There had to be some care given to a marketability and what a impact would be of creation — on a sealed society, on someone who is not simply usually paranoid, though apparently a self-deity as well. So, it’s a — we theory we surrogate any other country. we mean, would we do it — would we make a joke on a assassination of a primary apportion of Israel, of a pope, of a black of England?

JUDY WOODRUFF: Are there any boundary here?

DAVID BROOKS: No, of march not. If a man is a dictator, a cruel tyrant like this guy, we roughly have a dignified shortcoming to write disastrous things about them.

And that’s a pursuit of what we do. Now, it’s difficult since we have had so many of these cases involving Islam. Now, in another faith, afterwards we wish to uncover respect, obviously, since it’s a faith. But that doesn’t meant if somebody is an Islamist radical, we couldn’t — shouldn’t go after them.

And there have been cases obviously, in Europe particularly, where museum companies, where newspapers have corroborated down in a face of that threat. But we arrange of have a dignified responsibility. And being what we do it’s not that complicated, it’s not that dangerous, though we do have some shortcoming to impugn people who merit criticism.

MARK SHIELDS: Those of us a certain age do remember Charlie Chaplin’s Hitler, and, we know, a idea, and a luminosity of a square like “The Producers,” of being means to make — capacitate people to giggle during somebody, that is a final thing in a universe that a autocrat can live with.

JUDY WOODRUFF: Let’s pronounce another large story this week, and it’s Cuba opening adult to this country, David, after 53, 54 years.

Was it a right thing to do for a trainer to do this on his possess and to say, we’re going to — we have given it a shot for half-a-century, it’s time to do something else?

DAVID BROOKS: Yes, we consider it was a right move.

Listen, this process has been in place longer than we have been alive and it’s unsuccessful all that time. So, eventually, maybe we try something else. And so this is about regime change. And we consider Marco Rubio, who objected so strongly, has a case.

Venezuela is now bad since of a cost of oil. They can’t means to finance Cuba. Maybe a Cuban regime would have depressed faster and maybe we’re giving them a salvation by opening adult some trade and giving them some mercantile support.

Nonetheless, we consider a approach to demeanour during it is, are we strengthening Cuban multitude with American influence? That regime is going to fall. We wish Cuba to be a decent place to live after that regime falls. It’s improved to have American change there economically, culturally, intellectually. It will be a improved society, so when a regime finally does fall, a transition, that we now know is so hard, from communism will be a small easier. we consider a trainer did a right thing.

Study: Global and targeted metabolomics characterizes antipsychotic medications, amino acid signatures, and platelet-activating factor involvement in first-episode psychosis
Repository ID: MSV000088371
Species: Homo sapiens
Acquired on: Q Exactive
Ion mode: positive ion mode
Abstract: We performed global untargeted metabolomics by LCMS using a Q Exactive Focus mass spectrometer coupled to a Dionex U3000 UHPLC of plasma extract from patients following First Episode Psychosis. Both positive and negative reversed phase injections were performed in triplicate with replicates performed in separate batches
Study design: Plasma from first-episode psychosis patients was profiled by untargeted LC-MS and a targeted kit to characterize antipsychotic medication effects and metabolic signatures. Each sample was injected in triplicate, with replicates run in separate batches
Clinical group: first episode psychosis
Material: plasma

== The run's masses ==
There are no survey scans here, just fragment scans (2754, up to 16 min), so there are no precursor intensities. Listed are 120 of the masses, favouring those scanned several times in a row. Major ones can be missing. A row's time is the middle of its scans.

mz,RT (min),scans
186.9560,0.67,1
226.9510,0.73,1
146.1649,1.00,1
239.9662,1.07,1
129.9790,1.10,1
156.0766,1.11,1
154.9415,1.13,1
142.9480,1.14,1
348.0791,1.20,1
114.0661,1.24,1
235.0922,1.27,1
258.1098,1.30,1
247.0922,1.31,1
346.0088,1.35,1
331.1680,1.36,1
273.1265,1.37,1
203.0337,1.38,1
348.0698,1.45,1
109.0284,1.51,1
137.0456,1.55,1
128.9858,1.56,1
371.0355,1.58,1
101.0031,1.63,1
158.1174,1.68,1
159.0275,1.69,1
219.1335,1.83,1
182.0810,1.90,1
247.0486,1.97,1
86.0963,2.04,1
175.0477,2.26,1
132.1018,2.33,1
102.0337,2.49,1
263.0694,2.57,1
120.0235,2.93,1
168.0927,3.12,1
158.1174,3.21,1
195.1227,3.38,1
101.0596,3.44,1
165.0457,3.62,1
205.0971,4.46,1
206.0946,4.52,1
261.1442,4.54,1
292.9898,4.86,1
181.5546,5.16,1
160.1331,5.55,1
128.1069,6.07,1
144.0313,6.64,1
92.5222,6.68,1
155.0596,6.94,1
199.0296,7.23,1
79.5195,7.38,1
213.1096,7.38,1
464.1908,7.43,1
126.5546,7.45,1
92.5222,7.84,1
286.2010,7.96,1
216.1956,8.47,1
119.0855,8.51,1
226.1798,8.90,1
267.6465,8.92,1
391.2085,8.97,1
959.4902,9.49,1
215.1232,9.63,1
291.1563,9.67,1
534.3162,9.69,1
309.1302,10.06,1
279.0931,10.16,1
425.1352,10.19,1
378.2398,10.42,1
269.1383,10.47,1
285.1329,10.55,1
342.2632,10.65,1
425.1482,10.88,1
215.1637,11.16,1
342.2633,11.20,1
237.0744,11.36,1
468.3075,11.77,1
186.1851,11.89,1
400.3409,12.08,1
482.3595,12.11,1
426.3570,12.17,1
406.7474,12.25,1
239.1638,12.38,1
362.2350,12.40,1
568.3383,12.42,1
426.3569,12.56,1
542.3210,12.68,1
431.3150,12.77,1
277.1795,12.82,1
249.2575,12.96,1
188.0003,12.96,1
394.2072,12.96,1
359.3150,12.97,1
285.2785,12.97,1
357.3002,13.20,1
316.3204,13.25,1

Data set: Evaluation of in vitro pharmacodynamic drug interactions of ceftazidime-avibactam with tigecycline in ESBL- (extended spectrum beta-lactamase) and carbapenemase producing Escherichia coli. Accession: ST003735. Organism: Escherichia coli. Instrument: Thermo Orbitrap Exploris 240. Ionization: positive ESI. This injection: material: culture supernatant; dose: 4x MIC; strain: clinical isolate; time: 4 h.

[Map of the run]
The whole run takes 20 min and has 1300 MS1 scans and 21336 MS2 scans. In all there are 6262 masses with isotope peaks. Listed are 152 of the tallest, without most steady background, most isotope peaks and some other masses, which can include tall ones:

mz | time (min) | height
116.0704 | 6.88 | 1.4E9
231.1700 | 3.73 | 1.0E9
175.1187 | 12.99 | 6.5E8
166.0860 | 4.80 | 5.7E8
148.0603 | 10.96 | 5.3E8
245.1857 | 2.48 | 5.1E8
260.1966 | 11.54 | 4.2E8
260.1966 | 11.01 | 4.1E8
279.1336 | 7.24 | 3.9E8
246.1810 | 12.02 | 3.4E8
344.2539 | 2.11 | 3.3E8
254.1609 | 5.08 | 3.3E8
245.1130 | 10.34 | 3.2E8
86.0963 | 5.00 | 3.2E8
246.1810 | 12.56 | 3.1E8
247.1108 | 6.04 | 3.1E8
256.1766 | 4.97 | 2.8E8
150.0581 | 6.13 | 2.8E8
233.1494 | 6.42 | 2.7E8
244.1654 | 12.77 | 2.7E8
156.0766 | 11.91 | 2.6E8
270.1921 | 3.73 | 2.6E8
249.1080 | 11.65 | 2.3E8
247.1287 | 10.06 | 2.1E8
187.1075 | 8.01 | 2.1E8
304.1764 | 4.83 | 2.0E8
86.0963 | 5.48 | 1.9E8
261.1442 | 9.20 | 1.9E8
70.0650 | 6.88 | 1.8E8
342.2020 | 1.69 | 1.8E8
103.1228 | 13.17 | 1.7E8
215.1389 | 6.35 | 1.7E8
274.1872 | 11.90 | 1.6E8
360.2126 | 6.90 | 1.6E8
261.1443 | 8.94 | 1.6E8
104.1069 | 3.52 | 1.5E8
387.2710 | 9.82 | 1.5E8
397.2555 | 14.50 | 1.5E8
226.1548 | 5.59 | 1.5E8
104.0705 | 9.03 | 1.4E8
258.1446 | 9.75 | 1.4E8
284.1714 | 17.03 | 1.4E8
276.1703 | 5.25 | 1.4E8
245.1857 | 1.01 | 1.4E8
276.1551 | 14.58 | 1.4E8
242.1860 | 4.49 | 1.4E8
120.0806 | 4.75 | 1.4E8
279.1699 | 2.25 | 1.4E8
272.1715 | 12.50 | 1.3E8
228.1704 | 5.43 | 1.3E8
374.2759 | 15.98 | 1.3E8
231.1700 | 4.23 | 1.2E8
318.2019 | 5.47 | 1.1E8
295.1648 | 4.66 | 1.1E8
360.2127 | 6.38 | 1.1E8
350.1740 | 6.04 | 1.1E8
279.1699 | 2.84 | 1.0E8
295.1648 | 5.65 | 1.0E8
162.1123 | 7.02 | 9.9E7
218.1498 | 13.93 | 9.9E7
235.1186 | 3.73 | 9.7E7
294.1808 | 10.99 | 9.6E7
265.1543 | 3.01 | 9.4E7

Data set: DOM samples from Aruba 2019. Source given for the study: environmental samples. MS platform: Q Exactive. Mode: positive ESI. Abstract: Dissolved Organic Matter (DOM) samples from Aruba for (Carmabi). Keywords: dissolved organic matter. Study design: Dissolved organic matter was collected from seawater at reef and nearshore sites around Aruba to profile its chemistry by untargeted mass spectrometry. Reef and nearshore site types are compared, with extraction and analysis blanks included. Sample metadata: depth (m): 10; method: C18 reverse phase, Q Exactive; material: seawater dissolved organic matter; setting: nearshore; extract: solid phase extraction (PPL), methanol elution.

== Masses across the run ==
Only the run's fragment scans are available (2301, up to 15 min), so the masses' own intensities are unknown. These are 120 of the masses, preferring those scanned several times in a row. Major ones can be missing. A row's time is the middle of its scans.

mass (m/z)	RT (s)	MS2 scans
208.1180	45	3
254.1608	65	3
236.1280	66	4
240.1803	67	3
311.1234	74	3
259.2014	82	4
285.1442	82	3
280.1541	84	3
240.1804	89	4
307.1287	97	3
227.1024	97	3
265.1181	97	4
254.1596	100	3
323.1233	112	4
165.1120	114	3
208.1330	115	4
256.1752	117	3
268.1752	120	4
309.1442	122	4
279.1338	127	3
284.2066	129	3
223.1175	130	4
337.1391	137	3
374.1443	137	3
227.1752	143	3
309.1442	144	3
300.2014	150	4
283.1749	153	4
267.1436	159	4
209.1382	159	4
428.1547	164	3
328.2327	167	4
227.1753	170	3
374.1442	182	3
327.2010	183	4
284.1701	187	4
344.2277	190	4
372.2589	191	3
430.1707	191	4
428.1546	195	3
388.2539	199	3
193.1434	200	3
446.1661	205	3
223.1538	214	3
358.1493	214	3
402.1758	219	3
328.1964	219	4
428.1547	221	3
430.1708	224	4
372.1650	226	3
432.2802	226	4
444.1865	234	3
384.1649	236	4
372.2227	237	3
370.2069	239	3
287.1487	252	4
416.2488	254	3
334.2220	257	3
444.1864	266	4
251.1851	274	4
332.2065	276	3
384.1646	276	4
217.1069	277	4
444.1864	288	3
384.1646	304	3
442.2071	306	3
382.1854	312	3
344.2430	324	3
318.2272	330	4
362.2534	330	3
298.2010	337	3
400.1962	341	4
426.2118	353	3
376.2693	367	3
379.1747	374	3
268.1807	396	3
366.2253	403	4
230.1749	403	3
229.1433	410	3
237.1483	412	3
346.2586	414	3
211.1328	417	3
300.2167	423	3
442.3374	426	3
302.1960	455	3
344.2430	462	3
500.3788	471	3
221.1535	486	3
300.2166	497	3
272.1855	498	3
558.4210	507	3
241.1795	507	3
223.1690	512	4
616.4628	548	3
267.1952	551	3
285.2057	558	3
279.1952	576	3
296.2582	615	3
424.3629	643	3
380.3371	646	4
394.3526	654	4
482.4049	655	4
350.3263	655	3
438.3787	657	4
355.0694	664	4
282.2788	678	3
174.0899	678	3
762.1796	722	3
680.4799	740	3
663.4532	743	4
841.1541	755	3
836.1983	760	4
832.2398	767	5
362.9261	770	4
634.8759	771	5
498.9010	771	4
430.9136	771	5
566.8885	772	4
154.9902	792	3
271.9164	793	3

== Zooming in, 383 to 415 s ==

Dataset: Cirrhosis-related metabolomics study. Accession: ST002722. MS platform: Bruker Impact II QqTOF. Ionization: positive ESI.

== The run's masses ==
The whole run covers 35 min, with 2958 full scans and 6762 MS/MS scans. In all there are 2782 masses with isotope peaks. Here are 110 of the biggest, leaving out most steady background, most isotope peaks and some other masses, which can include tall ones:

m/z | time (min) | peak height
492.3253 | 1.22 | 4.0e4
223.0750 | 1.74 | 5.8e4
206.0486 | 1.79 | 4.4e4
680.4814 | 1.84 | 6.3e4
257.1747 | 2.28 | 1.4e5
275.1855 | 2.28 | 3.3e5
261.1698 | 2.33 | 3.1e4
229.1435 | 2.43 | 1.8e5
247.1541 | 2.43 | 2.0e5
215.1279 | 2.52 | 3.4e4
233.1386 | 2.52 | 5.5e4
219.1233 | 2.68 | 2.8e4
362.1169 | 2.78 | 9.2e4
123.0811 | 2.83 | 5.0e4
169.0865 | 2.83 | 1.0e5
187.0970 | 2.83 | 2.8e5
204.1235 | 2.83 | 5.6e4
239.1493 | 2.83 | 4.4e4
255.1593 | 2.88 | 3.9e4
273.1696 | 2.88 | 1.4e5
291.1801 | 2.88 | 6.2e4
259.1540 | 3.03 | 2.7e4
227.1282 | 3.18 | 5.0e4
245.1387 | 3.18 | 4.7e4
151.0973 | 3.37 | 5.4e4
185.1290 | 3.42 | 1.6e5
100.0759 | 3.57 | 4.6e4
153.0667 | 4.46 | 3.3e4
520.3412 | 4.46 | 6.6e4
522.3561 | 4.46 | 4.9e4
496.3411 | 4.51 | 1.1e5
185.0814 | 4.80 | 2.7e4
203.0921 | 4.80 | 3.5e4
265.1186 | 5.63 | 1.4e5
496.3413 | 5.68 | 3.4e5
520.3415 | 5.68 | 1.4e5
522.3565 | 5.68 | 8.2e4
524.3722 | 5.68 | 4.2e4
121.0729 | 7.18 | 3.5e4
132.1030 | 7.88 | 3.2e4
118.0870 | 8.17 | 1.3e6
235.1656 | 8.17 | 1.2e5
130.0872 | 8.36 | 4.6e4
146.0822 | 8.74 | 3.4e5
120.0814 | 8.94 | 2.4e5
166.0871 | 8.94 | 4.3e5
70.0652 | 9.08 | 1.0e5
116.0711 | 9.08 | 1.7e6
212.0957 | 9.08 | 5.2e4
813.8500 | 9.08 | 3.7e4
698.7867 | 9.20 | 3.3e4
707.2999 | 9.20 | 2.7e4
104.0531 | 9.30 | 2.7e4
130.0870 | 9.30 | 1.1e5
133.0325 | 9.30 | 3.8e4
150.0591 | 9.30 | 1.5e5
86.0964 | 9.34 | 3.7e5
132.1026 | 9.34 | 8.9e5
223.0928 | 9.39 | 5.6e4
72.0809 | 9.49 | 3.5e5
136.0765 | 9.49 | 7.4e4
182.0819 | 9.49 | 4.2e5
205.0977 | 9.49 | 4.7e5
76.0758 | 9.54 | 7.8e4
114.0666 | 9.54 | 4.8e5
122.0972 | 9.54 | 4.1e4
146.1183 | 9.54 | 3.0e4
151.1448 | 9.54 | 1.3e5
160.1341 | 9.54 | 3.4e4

JUDY WOODRUFF: What do we say, Mark?

MARK SHIELDS: David Brooks has been some-more successful in his 5 decades than has been this process toward Cuba.

(LAUGHTER)

MARK SHIELDS: You can make a case, Judy, that sanctions have worked economically. And we consider they have — we consider they’re operative right now opposite Russia. They positively worked opposite South Africa.

They worked — we consider we can make a box they brought Iran to a negotiate table. They have not worked with Cuba. They were intended, when they were installed, to put vigour by a Cuban people on a Castro regime and it would topple.

The retreat occurred. It made, if anything, a administration — a regime became stronger and some-more entrenched. And so — and irrespective of Senator Rubio’s arguments, that might be — have ancestral validity, we consider we wish to acknowledge what we have finished is wrong, it’s finished no sense.

And if we do wish to dive that change and be partial of that change, be an representative of that change and to make — assistance make Cuba a freer and fairer and improved country, afterwards we consider that we trust in a exchange, a giveaway exchange. So we regard a trainer for it. we consider he did a right thing.

Politically, we would usually indicate this out. John Kerry in — Al Gore in 2000 got 29 percent of a Cuban American opinion in 2004. And Florida is a epicenter of what — Cuban Americans politically in this country. Al Gore got 29 percent in 2004. Barack Obama got 35 percent in 2008. And they separate a opinion in 2012.

So it is some-more of a domestic event than it is a domestic liability.

JUDY WOODRUFF: And usually quickly, a fact a trainer did it on his own, he didn’t wait for Congress to get absolved of a trade embargo?

DAVID BROOKS: I consider that’s fine. we have conniptions when he does something on immigration, on domestic policy. But on unfamiliar policy, a trainer has a lot some-more leeway. And we so consider it’s excellent that he did it.